Sprint Backlog simplifies dashboard building
The Sprint backlog limits the "work to be done" or "work to be done".to do". The goal of the Sprint roadmap is, in part, to complete as many tasks as possible that contribute to meeting the Sprint goal. Building a Kanban board for a Scrum Team is simple for a Sprint.
Daily Scrum meeting flows better with a dashboard
Having information on assignments and the status of tasks and work is very helpful in improving the flow of the daily meeting.
Diagrams are easier to make with Kanban
Not only is it easier to create a burndown or burnup diagram or a CFD, it's also easier to understand what it means when you have a dashboard. While the dashboard communicates what your team is up to, the diagrams help you understand "how" your team is doing. A good combination will help you keep the team more aligned.
The 4 fundamental principles of Kanban
Start with what you do right now
To use Kanban you should not change your work - the process. Kanban invites you to use the system on the current process in order to find opportunities for improvement.
Agree to pursue small incremental and evolutionary improvements.
Kanban is useful for finding bottlenecks and decisions in defining work processes that affect efficiency and flow - the amount of profit or business value that leaves the system. So identifying small changes and incorporating them (fine tuning) will help you improve without as much resistance.
Initially, respect current roles, responsibilities and positions.
The "Kanban" tool will help you to evolve over time. You can't start from the assumption that everything existing is wrong. Kanban takes a respectful approach to the current organizational structure and, through small evolutionary improvements,
Encourage acts of leadership at all levels.
While leadership is traditionally expected to happen at the top of the organization - or so many in traditional organizations assume, Kanban promotes that ideas and actions can emerge anywhere and in any position. Leadership is a position or role that is assumed in a certain circumstance, and therefore, it is not like a position. Kanban knows this and promotes leadership at all levels.
Steps for Implementing KANBAN
Implementing Kanban with your team is a simple process. Just follow these steps:
Agree with your team on the use of Kanban
Kanban makes work and assignments transparent. Does everyone on your team want to be transparent? There are circumstances and organizations where this simple idea may not be well received. So before you start, validate with the team and define working agreements.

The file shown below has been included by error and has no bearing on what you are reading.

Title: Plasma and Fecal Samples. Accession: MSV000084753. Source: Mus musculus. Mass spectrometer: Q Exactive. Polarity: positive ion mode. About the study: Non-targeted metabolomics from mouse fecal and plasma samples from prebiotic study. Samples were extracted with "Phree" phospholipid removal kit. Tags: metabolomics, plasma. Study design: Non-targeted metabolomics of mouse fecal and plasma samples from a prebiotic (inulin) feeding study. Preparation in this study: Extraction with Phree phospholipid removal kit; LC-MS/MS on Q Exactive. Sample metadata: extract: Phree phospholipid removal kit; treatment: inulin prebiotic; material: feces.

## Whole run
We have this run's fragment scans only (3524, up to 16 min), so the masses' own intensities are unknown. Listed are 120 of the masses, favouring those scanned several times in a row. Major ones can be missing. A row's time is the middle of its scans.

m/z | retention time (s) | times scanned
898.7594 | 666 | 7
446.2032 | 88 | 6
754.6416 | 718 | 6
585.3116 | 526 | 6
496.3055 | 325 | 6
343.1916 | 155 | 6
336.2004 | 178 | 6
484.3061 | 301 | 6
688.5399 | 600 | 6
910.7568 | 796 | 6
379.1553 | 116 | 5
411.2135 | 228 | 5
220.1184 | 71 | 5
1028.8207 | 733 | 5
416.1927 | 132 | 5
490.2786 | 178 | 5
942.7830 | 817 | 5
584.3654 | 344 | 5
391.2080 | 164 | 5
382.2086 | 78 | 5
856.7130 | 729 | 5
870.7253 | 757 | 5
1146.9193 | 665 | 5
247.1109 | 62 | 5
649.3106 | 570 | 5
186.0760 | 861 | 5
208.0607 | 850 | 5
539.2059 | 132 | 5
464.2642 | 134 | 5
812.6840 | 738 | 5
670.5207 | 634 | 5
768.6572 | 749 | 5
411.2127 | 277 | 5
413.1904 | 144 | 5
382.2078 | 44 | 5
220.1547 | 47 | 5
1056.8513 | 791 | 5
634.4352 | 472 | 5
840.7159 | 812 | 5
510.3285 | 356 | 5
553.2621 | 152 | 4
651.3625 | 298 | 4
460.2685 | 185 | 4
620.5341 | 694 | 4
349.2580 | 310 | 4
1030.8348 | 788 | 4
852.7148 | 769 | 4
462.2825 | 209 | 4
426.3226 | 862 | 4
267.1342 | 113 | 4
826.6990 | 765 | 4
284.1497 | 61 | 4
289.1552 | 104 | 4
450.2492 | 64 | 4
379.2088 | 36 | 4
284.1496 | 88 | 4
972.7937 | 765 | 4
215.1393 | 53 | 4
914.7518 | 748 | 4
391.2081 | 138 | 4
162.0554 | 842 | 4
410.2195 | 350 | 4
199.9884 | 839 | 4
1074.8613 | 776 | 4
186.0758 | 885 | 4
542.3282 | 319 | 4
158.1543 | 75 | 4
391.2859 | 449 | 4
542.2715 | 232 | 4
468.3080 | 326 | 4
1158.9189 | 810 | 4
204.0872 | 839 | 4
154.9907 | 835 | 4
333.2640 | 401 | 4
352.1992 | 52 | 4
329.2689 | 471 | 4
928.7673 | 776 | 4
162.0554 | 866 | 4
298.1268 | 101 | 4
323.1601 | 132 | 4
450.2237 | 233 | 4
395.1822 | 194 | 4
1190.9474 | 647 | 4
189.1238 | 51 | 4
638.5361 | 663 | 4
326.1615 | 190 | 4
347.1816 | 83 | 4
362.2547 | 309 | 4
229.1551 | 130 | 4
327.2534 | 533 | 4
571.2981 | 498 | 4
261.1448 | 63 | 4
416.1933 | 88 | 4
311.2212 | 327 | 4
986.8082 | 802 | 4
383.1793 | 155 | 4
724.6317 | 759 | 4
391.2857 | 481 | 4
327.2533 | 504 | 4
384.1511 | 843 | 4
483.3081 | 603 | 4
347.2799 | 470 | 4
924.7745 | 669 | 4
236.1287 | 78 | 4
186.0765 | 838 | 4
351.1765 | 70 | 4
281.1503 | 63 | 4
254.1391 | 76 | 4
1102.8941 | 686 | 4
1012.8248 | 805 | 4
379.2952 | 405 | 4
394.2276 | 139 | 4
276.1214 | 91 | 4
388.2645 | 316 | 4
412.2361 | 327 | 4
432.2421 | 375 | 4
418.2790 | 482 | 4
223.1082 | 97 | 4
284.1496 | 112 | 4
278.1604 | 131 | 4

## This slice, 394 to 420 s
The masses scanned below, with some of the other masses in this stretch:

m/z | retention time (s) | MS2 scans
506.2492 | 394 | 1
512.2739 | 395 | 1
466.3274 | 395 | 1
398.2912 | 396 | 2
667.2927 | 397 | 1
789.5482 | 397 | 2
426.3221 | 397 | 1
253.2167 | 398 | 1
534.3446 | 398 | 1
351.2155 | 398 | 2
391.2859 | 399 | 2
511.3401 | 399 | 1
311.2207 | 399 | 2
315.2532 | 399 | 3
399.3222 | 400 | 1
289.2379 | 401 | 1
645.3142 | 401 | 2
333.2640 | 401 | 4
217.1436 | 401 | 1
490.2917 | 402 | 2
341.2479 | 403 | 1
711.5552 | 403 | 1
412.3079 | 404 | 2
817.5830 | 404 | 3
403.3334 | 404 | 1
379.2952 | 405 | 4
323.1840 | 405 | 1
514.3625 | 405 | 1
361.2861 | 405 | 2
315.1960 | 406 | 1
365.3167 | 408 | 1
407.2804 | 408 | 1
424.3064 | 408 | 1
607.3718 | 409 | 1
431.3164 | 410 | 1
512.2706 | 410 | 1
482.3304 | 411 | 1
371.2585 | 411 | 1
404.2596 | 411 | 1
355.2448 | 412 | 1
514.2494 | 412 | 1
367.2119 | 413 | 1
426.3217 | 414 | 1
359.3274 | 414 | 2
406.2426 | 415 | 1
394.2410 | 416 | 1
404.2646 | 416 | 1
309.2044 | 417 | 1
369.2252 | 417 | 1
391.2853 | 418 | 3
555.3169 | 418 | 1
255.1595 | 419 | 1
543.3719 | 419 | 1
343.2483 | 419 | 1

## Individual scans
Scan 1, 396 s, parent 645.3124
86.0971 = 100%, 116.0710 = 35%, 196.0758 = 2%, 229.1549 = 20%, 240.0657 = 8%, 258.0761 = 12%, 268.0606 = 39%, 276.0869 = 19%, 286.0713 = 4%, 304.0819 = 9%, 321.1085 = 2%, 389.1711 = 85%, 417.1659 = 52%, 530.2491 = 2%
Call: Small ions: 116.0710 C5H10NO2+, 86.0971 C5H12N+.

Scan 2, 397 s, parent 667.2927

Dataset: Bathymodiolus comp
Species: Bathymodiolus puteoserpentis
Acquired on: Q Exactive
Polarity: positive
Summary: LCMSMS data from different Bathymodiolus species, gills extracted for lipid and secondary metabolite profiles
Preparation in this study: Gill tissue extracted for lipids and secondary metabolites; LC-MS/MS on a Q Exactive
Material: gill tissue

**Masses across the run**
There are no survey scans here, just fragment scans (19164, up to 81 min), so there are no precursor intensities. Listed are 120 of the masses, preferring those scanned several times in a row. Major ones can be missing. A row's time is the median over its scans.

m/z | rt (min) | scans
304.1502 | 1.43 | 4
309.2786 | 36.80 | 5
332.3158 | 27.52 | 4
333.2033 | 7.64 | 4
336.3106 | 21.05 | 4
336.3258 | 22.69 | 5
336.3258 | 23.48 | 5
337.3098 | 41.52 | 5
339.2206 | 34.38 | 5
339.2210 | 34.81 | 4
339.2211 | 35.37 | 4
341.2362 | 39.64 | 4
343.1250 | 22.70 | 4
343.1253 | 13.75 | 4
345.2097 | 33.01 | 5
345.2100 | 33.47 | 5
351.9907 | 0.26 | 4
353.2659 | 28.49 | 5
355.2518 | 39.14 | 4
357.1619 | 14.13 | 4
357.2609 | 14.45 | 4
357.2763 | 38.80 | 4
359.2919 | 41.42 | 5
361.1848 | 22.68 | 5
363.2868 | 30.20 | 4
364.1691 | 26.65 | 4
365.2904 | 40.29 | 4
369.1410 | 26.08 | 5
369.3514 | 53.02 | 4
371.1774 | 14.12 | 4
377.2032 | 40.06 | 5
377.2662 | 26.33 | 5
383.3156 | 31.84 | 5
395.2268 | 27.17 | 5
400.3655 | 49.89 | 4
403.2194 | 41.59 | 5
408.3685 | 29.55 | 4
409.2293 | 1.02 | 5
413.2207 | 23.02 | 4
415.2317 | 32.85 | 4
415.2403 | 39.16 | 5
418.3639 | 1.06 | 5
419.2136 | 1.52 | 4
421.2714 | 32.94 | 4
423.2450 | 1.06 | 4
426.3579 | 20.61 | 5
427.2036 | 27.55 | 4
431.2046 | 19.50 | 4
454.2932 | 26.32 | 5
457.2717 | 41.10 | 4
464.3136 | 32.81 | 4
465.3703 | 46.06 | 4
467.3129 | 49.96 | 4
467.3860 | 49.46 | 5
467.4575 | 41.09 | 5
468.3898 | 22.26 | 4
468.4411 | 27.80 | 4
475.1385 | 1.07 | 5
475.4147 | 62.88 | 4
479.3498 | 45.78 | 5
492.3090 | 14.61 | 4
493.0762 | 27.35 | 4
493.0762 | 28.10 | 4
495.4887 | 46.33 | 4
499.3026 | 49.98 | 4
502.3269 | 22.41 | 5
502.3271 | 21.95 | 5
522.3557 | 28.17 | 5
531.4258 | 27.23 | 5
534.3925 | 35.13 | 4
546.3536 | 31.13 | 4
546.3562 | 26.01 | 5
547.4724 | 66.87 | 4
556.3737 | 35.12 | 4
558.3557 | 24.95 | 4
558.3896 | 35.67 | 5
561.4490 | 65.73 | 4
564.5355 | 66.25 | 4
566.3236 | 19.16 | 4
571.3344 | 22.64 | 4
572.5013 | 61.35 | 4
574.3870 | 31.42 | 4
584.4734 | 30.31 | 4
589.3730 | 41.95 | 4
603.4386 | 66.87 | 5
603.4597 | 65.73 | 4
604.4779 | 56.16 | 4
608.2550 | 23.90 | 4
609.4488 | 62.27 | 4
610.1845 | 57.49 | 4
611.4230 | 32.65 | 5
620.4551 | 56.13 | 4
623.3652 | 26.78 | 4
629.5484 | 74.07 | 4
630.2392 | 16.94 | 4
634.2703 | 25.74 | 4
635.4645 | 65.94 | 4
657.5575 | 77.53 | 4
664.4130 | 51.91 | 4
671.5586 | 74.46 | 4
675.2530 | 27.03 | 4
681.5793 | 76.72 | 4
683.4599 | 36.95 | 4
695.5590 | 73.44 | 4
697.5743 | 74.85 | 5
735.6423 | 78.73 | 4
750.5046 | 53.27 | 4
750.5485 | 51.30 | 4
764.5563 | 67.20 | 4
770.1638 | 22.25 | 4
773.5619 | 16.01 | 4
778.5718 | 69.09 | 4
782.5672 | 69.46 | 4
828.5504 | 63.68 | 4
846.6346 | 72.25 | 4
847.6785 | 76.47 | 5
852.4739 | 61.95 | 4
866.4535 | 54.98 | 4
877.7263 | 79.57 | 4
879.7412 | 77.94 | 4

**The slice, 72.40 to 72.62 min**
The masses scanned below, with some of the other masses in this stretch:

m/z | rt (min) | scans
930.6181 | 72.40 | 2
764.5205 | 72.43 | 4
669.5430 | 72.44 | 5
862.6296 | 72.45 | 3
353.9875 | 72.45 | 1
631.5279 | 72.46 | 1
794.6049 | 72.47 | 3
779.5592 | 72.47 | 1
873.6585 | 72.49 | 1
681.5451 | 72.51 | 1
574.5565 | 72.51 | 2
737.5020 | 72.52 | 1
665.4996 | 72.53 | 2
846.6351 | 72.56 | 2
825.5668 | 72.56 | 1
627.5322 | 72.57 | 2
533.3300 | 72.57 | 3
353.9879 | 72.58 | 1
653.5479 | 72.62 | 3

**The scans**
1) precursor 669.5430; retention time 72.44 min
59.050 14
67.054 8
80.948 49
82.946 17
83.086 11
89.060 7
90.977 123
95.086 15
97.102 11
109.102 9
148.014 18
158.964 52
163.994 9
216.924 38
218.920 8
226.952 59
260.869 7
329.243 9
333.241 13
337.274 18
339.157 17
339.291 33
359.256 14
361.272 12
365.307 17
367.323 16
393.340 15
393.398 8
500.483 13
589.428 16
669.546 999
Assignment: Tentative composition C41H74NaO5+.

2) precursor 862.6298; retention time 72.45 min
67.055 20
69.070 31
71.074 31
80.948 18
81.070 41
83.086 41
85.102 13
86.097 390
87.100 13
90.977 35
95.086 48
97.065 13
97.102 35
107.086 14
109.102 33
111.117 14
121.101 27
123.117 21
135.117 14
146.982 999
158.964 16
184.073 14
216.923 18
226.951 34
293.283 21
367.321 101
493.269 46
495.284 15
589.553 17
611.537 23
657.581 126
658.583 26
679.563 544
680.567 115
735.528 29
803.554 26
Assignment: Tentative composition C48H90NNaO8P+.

Identifies the workflow between all
Now that everyone on the team is on the same page, it's time to identify the current workflow. What are the steps - at a general level - that must be followed to complete the work assigned to the team?
You have to be pragmatic, it's not about identifying every single step and exception path in the flow. The idea is to find a way to categorize the status of an assignment or team task. If it's too complex, remember that you can always fall back on the simpler three-column model.
Keep it simple, at least in the beginning
Personally, I'm a fan of keeping things as simple as possible. However, some teams feel comfortable including a lot of information or detail on their dashboards. No problem, just make sure that no matter the level of detail, the team keeps the dashboard up to date - and it's useful for them to do so.
Discusses methodological findings with the team on a regular basis
You now have clarity about the flow. Discuss regularly - for example, once a month - whether you identify bottlenecks or steps in the flow that could be added or removed. Are cards piling up in a column? Are we scheduling too many tasks in the to-do column? How often should we clean up or remove cards in the completed column? How often should we include new cards?
It's all at the team's discretion. Of course, if you're under the Scrum model, some of those questions are already answered.
Include metrics and graphs to help the team drill down
Avoid measuring for the sake of measuring. Measure what matters and what brings value to the team. Cycle time or time spent, defect rate, creating a burnup or burndown, or a CFD can help improve team management - and if it's self-organized, all the better!
Use the simplest and most powerful tool
While there are thousands of tools on the market, choose one that is simple to use, appeals to your team, and allows you to grow with them. If your team wants to make the process more complex or include more information, or even use the dashboard as a requirements management mechanism or a backlog, the tool should be an enabler and not a problem.
I hope you have learned about Kanban and that with this article you take your first firm steps in adopting one of the most popular practices in the "agile world".